A wild swimmer braved the coldest winter in 26 years to take a freezing dip every day in February to raise money for a cancer charity.
John Keogh, 60, believed sub-zero temperatures would not stop him from completing his challenge as he swam in the sea at Hopetoun beach, near South Queensferry, West Lothian.
The coldest temperature of the water he swam in last week was 1.9C and the air temperature was -5C.
He braved the cold in memory of his son-in-law Shaun McKinley, 34, who died in 2016, eight months after being diagnosed with a rare cancer called sarcoma.
Dad-of-three Shaun had complained of sore back but was later diagnosed with terminal cancer.
Funds are being raised by Shaun’s relatives for Sarcoma UK with nearly £6000 so far.
Grandfather-of-three John said: “I did feel the cold, but it was refreshing and I didn’t feel uncomfortable.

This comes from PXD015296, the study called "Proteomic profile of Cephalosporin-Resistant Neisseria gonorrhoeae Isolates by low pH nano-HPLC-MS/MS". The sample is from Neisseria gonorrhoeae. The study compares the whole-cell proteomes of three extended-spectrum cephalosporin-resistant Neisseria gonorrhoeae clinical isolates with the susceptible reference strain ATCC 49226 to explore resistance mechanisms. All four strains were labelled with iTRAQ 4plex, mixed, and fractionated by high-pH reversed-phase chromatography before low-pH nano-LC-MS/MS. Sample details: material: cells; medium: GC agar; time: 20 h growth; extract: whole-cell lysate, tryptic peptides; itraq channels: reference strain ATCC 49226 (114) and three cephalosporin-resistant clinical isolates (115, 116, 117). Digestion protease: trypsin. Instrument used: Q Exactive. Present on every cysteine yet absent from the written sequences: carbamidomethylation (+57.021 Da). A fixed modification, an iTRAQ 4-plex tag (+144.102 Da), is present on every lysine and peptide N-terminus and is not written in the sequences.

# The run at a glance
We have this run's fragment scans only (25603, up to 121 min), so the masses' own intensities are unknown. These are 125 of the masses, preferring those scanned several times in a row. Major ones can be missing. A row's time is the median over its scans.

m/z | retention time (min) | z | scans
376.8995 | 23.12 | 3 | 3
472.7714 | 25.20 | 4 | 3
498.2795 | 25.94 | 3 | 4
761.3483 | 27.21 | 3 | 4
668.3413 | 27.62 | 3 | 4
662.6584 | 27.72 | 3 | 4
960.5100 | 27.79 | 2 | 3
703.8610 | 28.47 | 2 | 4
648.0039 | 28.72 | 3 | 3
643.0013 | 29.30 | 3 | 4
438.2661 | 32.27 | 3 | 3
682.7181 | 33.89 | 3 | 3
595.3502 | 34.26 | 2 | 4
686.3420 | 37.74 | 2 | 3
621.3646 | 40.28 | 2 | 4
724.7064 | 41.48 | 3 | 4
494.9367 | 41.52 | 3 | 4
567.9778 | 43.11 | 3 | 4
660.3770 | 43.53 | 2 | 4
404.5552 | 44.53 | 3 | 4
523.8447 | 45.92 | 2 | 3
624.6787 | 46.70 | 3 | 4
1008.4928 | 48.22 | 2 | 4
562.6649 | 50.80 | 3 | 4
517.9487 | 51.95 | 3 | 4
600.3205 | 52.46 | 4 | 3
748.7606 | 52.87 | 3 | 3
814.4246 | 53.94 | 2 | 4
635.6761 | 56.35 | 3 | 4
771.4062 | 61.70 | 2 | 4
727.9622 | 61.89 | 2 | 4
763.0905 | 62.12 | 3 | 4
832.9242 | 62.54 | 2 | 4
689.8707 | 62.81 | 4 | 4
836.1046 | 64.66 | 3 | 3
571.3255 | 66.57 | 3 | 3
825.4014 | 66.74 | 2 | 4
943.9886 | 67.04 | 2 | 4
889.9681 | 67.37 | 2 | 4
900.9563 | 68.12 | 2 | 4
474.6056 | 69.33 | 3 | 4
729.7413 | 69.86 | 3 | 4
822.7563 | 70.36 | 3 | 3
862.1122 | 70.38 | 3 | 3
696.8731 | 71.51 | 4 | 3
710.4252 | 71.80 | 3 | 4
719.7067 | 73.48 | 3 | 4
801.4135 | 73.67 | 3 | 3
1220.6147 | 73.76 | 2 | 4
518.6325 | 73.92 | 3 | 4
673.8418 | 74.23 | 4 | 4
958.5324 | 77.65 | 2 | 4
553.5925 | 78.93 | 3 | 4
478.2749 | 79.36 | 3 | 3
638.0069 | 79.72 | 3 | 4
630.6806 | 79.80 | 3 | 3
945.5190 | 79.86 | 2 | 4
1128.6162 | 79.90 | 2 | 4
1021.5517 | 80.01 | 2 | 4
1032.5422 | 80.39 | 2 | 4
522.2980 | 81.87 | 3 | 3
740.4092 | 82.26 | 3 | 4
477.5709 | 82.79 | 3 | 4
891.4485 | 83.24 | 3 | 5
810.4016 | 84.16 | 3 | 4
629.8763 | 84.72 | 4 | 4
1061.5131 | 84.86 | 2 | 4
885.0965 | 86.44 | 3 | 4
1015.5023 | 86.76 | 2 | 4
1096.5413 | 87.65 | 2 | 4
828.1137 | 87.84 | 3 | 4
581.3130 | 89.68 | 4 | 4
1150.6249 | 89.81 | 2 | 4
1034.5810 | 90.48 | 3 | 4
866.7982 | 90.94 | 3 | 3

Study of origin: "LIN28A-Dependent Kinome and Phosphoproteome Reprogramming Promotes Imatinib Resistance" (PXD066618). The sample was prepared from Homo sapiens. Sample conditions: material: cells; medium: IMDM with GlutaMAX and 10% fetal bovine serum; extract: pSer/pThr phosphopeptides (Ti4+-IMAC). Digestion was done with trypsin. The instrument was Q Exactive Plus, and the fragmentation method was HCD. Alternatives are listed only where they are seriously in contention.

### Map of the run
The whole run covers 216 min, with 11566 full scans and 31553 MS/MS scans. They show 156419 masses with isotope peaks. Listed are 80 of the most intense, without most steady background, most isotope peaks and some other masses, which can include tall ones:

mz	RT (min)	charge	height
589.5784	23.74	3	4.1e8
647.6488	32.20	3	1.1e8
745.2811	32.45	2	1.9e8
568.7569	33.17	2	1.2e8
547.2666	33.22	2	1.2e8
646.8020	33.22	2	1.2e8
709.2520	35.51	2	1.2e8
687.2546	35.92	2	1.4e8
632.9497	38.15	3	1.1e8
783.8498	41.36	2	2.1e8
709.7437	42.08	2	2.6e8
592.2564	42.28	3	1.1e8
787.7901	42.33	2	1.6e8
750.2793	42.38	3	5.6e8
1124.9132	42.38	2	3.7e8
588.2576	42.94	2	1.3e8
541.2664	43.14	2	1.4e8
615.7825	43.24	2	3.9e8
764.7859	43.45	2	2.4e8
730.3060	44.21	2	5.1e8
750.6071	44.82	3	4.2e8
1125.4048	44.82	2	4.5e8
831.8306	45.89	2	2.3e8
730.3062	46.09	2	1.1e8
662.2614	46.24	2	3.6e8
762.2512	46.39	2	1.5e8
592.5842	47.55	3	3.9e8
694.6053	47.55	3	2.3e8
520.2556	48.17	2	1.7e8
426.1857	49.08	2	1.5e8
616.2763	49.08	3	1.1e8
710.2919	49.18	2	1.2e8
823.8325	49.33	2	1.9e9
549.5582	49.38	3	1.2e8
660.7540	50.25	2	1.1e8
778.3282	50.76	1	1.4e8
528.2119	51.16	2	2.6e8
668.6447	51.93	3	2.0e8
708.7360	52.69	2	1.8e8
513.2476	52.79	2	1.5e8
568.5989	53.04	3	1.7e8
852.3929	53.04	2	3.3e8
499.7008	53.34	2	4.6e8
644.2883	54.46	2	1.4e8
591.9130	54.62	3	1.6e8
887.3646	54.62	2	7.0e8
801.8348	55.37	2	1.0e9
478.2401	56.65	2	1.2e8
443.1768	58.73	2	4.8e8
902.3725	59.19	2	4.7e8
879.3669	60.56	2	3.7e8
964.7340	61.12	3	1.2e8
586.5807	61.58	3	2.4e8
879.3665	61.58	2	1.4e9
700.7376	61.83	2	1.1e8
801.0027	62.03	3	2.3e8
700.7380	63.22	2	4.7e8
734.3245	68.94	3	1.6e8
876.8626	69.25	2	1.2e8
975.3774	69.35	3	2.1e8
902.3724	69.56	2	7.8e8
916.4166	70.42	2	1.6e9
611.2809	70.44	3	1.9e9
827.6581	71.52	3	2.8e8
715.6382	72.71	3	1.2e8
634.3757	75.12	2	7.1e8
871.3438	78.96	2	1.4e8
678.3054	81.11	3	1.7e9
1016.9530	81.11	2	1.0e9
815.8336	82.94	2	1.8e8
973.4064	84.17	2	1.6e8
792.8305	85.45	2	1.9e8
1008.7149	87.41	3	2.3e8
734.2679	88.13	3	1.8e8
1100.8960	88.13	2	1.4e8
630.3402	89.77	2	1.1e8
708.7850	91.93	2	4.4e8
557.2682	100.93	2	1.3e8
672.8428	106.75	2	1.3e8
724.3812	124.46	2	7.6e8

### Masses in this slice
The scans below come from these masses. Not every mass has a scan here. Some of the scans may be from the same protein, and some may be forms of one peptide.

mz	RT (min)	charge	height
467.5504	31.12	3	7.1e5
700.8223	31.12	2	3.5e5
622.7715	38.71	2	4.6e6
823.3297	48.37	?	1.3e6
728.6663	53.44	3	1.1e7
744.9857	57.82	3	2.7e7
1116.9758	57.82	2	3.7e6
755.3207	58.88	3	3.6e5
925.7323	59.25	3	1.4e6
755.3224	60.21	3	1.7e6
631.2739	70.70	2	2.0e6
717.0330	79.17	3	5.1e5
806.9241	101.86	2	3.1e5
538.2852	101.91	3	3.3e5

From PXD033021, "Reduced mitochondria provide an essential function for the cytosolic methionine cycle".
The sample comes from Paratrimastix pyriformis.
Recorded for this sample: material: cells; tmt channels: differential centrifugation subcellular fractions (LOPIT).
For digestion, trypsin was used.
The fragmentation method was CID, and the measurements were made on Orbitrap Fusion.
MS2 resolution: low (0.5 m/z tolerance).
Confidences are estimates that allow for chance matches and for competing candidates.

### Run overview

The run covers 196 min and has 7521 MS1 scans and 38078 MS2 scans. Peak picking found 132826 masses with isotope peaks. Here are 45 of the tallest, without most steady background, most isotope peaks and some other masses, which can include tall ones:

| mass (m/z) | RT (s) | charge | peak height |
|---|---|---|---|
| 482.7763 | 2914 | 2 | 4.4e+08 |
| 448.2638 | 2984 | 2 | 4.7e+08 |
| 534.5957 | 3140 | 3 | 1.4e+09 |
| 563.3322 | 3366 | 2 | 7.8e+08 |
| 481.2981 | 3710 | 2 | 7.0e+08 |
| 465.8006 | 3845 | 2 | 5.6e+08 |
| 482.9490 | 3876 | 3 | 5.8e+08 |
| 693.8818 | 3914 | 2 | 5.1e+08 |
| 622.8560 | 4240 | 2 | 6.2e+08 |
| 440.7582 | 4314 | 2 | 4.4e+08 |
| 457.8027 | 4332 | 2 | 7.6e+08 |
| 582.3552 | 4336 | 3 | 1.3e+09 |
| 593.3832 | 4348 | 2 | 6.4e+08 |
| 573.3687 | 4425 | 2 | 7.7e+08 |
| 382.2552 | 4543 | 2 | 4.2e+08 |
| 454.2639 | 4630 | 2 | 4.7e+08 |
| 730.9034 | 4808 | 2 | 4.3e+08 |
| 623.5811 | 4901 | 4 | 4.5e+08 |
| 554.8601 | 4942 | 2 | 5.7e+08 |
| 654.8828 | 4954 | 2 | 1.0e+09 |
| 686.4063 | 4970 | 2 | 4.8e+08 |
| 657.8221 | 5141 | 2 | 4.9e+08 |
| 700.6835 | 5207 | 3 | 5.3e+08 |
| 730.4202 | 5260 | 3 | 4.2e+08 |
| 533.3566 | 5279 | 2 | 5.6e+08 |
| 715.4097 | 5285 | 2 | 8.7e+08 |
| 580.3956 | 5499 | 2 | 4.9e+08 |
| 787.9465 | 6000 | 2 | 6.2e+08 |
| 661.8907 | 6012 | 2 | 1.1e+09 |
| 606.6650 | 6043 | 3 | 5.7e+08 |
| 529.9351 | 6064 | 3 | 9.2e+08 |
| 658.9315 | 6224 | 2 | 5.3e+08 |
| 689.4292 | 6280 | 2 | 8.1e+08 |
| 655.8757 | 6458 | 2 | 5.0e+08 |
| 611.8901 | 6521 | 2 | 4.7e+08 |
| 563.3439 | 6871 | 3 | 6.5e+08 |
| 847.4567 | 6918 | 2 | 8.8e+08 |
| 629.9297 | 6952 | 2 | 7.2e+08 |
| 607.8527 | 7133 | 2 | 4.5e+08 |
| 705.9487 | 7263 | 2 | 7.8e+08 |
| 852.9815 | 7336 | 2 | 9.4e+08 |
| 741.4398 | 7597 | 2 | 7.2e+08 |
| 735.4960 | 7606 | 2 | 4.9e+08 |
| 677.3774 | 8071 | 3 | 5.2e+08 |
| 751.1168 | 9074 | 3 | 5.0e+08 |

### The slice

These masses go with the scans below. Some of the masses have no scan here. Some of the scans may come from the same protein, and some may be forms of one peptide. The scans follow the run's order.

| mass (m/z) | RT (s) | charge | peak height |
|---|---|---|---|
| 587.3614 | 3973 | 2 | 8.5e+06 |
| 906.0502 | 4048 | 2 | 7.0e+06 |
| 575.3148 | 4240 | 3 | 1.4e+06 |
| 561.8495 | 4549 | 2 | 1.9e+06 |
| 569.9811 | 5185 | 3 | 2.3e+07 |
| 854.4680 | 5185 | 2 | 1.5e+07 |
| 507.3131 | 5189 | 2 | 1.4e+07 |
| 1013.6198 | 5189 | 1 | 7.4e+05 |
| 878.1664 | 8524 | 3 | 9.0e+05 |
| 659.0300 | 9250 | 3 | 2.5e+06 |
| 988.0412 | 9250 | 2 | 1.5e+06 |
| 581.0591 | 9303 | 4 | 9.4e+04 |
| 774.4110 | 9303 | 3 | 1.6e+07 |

“It’s something I’ve become accustomed to now.
“The weather didn’t put me off, I’ve been determined to do it every day.
“I just had to think about where’d be the most accessible place to go to swim with some of the roads being covered in snow.”
The retired engineer from Uphill, near Broxburn, West Lothian, said he wanted to do something that would challenge himself, and wears a woolly hat and trunks whenever he goes for an icy swim in the sea, rivers or reservoirs.
John added: “My wife would say to me ‘you hate the cold’ but I’ve found it’s helped to reduce stress, it’s just an amazing feeling.
“I wanted to do something different but challenging, there’d have been no point doing it in August when it’s warm.
“I always stay safe when I do this.
“I don’t go past my chest, I always go to somewhere I’m familiar with and I’d say make sure someone else is with you.
“If I didn’t have a cause I was doing it for, maybe I wouldn’t have done it.”
After completing his challenge at the end of the month, John hopes to continue wild swimming four or five times a week.
To donate visit the fundraising website.